The Flag, the Cross, and the Station Wagon: A Graying American Looks Back at His Suburban Boyhood and Wonders What the Hell Happened
by Bill McKibben
Paul Kiczek‘s Goodreads review
Feb 08, 2023
Bill McKibben, the renown environmental activist, has written a very easy to read and thought provoking book that attempts to explain how a 50-year timeline of trends and events have taken us to where we are today. It seems our lives are an unwitting product of many avenues of “progress” from politics to religion to technology. The changes we have experienced have been shaped by a “hyper” drive toward individualism, capitalism and new forms of communicating.
At age 75, I have even lived through a decade more change than Bill. I have learned to accept most of it. Employed at one time in the tech sector I once cheered on innovation, automation and efficiency. But, I’ll be damned if I can figure out why things have turned so negative, unreasonable and intractable. Tribalism permeates more and more of our lives every day. Surely, the amount and frequency of change has been a major factor. This book calls on us to stop and try to understand the injustice that exists from these changes.
The fact that McKibben is from the Lexington, MA area helps draw a clear comparison and contrast to today’s politics. Revolutionary America was largely an aspirational community of individuals that depended on each other and shared core beliefs. Today, we are not even sure what to aspire to other than wealth. And, foundational religious beliefs have withered in the face of individualism or have been diluted by the proliferation of religious sects. Frankly, a community based on shared higher ideals seems difficult to imagine these days.
The problem with technology has been an inability to see or predict the negative effect of its progress. Whether an unanticipated end product is pollution, inequality or a social breakdown, we don’t seem to know how to fix it without destroying the comfortable lives we built upon it. We are programmed to be transactional. There may be talk of reparations but what we really want is our money’s worth. We hesitate to take responsibility for previous generation’s mistakes while we minimize our cost and distress.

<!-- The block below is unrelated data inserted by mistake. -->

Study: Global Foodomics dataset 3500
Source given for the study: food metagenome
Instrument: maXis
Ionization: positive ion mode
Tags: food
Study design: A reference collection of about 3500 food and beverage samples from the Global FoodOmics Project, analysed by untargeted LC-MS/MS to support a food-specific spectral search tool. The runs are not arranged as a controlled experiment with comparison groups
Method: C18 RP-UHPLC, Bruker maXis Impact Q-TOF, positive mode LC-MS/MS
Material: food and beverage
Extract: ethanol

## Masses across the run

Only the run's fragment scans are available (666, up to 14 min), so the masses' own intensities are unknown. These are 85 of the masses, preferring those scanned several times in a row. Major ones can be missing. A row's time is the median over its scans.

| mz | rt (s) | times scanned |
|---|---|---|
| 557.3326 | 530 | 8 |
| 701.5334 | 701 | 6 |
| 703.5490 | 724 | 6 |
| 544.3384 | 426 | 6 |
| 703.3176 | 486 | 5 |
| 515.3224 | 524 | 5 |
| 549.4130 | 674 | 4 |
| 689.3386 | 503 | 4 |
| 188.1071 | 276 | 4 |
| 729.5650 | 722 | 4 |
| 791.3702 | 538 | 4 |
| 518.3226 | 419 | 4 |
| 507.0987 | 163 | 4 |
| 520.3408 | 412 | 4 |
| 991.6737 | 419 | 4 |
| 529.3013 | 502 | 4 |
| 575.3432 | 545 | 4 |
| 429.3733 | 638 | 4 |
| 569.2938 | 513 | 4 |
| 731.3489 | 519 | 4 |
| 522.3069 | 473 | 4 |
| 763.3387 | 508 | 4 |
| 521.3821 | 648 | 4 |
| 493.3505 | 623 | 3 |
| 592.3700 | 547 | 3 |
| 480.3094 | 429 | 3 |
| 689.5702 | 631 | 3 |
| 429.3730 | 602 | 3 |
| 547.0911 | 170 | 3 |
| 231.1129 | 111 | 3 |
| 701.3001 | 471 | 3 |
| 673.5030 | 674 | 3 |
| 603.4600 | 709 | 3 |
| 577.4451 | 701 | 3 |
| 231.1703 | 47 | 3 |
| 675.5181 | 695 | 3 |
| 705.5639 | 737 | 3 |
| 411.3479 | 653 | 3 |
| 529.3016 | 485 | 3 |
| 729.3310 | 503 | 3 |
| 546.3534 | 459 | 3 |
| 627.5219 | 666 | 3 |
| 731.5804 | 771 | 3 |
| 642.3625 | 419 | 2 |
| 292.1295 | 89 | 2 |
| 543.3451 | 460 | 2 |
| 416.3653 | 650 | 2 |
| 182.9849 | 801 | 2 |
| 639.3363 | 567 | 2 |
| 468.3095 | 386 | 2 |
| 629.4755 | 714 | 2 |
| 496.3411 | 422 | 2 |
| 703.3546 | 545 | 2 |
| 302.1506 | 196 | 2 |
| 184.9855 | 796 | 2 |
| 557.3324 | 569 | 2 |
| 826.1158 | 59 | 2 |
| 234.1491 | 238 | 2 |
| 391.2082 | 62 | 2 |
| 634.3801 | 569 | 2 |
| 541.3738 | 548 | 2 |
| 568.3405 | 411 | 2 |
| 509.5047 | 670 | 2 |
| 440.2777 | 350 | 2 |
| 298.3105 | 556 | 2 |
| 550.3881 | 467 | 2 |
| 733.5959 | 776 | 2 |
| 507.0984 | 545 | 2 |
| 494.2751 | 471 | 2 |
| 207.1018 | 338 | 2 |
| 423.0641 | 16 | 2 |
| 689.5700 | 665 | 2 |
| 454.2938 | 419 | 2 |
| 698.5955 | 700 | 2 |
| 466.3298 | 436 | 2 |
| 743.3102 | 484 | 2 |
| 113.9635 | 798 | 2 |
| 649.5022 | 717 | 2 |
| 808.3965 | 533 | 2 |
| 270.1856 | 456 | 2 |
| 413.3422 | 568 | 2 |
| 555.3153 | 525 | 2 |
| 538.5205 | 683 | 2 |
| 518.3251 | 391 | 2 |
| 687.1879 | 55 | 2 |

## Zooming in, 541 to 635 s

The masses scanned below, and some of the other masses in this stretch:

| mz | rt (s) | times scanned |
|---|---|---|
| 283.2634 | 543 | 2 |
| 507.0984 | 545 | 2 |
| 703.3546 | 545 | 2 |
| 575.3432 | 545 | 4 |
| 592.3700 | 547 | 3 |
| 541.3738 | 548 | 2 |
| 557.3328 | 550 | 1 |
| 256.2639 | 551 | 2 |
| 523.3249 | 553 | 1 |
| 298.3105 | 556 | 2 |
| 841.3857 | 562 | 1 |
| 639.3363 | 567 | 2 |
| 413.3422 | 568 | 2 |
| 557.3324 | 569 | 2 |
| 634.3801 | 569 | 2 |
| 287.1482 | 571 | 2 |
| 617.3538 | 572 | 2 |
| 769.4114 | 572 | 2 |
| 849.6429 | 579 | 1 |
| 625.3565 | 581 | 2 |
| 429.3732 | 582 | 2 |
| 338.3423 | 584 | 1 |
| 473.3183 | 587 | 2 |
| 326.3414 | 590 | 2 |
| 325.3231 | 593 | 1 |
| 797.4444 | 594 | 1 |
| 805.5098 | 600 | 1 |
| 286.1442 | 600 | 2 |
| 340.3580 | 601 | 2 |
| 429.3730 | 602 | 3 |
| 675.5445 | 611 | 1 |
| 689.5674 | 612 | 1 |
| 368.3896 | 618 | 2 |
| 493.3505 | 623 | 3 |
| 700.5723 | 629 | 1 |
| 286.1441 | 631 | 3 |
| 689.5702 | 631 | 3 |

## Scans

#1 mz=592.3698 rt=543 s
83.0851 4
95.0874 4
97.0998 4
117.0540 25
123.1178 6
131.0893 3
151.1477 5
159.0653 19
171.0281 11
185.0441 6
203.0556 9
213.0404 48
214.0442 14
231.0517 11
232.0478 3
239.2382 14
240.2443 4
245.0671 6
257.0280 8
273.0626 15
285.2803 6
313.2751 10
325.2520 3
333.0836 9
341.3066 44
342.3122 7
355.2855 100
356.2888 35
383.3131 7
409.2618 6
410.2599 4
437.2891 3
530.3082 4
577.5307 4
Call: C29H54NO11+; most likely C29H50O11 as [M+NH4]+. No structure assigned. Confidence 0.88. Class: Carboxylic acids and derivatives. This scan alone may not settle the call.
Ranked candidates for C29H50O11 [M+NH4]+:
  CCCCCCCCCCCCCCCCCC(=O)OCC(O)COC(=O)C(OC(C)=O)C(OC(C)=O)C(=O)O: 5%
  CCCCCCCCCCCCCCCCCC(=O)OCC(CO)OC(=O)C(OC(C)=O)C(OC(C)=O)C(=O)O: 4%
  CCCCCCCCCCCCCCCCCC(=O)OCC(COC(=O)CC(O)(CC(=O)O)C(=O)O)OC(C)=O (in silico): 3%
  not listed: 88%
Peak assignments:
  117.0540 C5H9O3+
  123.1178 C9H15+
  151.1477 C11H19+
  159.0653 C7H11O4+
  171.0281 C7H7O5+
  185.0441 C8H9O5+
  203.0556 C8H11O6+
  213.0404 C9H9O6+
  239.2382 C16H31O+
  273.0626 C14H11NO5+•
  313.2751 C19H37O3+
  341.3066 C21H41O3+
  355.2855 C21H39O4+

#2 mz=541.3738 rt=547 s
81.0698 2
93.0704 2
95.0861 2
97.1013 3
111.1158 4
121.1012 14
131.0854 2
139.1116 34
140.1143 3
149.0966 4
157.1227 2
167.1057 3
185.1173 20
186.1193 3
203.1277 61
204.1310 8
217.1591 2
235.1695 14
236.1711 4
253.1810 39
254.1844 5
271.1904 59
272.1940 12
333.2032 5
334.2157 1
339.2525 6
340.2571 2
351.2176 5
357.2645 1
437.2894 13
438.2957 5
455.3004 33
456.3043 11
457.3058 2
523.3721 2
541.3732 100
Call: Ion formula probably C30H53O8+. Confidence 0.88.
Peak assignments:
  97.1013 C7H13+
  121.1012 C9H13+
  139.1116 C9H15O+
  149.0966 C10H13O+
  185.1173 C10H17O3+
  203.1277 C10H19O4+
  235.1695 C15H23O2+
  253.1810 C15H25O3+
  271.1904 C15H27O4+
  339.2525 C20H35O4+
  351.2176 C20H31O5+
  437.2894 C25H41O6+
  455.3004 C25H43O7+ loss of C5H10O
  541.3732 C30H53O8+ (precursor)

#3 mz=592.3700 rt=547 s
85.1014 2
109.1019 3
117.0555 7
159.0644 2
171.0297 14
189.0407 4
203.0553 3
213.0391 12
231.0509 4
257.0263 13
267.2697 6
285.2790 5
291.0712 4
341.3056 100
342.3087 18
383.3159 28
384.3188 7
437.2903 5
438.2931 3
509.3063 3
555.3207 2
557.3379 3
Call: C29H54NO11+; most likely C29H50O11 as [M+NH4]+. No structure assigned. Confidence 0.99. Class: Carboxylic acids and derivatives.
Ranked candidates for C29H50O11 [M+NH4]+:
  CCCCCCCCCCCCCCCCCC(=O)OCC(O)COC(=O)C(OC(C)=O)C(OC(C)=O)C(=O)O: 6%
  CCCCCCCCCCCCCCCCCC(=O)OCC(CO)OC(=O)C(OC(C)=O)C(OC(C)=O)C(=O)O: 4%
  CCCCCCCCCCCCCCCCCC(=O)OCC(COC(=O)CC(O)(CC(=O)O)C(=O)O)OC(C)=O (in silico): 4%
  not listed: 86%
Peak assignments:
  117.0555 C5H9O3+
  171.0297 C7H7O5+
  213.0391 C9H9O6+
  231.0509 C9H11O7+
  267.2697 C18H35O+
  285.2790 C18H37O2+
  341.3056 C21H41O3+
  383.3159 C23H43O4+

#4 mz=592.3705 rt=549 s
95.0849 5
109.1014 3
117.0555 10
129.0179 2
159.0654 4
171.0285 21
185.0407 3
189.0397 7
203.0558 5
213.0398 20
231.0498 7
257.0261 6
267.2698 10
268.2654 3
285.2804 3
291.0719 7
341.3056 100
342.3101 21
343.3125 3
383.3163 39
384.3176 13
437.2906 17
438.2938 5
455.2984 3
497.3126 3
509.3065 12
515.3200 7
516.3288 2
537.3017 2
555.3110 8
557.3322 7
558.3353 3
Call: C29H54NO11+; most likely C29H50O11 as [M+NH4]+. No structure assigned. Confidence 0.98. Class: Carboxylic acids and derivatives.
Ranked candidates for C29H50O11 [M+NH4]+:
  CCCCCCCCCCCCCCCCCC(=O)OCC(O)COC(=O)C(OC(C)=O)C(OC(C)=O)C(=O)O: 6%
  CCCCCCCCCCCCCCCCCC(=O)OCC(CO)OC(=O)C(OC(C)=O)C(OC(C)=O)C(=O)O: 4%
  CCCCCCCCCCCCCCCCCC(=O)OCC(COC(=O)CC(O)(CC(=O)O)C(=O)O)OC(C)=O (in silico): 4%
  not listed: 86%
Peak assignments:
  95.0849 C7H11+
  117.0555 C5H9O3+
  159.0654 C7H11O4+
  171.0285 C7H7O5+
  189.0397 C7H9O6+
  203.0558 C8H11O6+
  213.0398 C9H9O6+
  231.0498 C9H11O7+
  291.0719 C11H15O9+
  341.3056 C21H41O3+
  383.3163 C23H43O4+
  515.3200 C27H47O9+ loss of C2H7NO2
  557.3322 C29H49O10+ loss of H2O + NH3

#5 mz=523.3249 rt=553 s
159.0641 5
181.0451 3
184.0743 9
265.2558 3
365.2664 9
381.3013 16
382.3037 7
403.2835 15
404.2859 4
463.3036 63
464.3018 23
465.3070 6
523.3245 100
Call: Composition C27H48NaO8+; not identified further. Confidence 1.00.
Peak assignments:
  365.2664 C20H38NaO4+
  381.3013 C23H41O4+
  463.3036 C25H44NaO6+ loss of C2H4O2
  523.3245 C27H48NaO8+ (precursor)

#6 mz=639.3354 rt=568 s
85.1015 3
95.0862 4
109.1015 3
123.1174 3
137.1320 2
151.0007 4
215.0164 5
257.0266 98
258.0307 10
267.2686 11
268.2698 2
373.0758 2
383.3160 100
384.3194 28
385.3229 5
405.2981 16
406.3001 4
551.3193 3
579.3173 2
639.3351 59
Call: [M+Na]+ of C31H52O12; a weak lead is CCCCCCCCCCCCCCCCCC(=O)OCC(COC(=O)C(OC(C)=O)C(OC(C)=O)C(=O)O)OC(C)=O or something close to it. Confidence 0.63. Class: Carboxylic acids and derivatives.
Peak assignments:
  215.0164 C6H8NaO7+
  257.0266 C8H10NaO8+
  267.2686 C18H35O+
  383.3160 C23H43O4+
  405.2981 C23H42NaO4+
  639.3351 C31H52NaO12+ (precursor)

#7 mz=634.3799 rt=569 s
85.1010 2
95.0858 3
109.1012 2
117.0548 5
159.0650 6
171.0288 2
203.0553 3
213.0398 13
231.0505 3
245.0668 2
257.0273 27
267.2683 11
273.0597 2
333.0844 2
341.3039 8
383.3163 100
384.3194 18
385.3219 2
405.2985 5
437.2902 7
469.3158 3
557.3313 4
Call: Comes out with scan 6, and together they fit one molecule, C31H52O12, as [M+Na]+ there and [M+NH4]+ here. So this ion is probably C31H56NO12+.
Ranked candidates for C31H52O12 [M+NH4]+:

Can we change our way of thinking? Will we be better able to evaluate the long term and negative side of the latest technology or untethered capitalism. It seems like there’s no better time to give pause to what we are doing than right now, especially with the oncoming age of AI.
McKibben recently started an organization for people over 60, like me, called Third Act which is directed toward activism about big issues such as the environment. It seems many of us are out there wondering what went wrong too and how we might help. It’s a great idea since we have more free time and are probably healthier and wealthier than past seniors.
I recently joined Third Act and hope that I can play a role in helping solve problems that had seemed beyond the “old” me. Issues that seemed impossible to change might seem Quixotic but may be just what we are looking for. I still want the world to be a better place for my wife, three children and eight grandchildren and I want them to know I’m not too old to do something about that.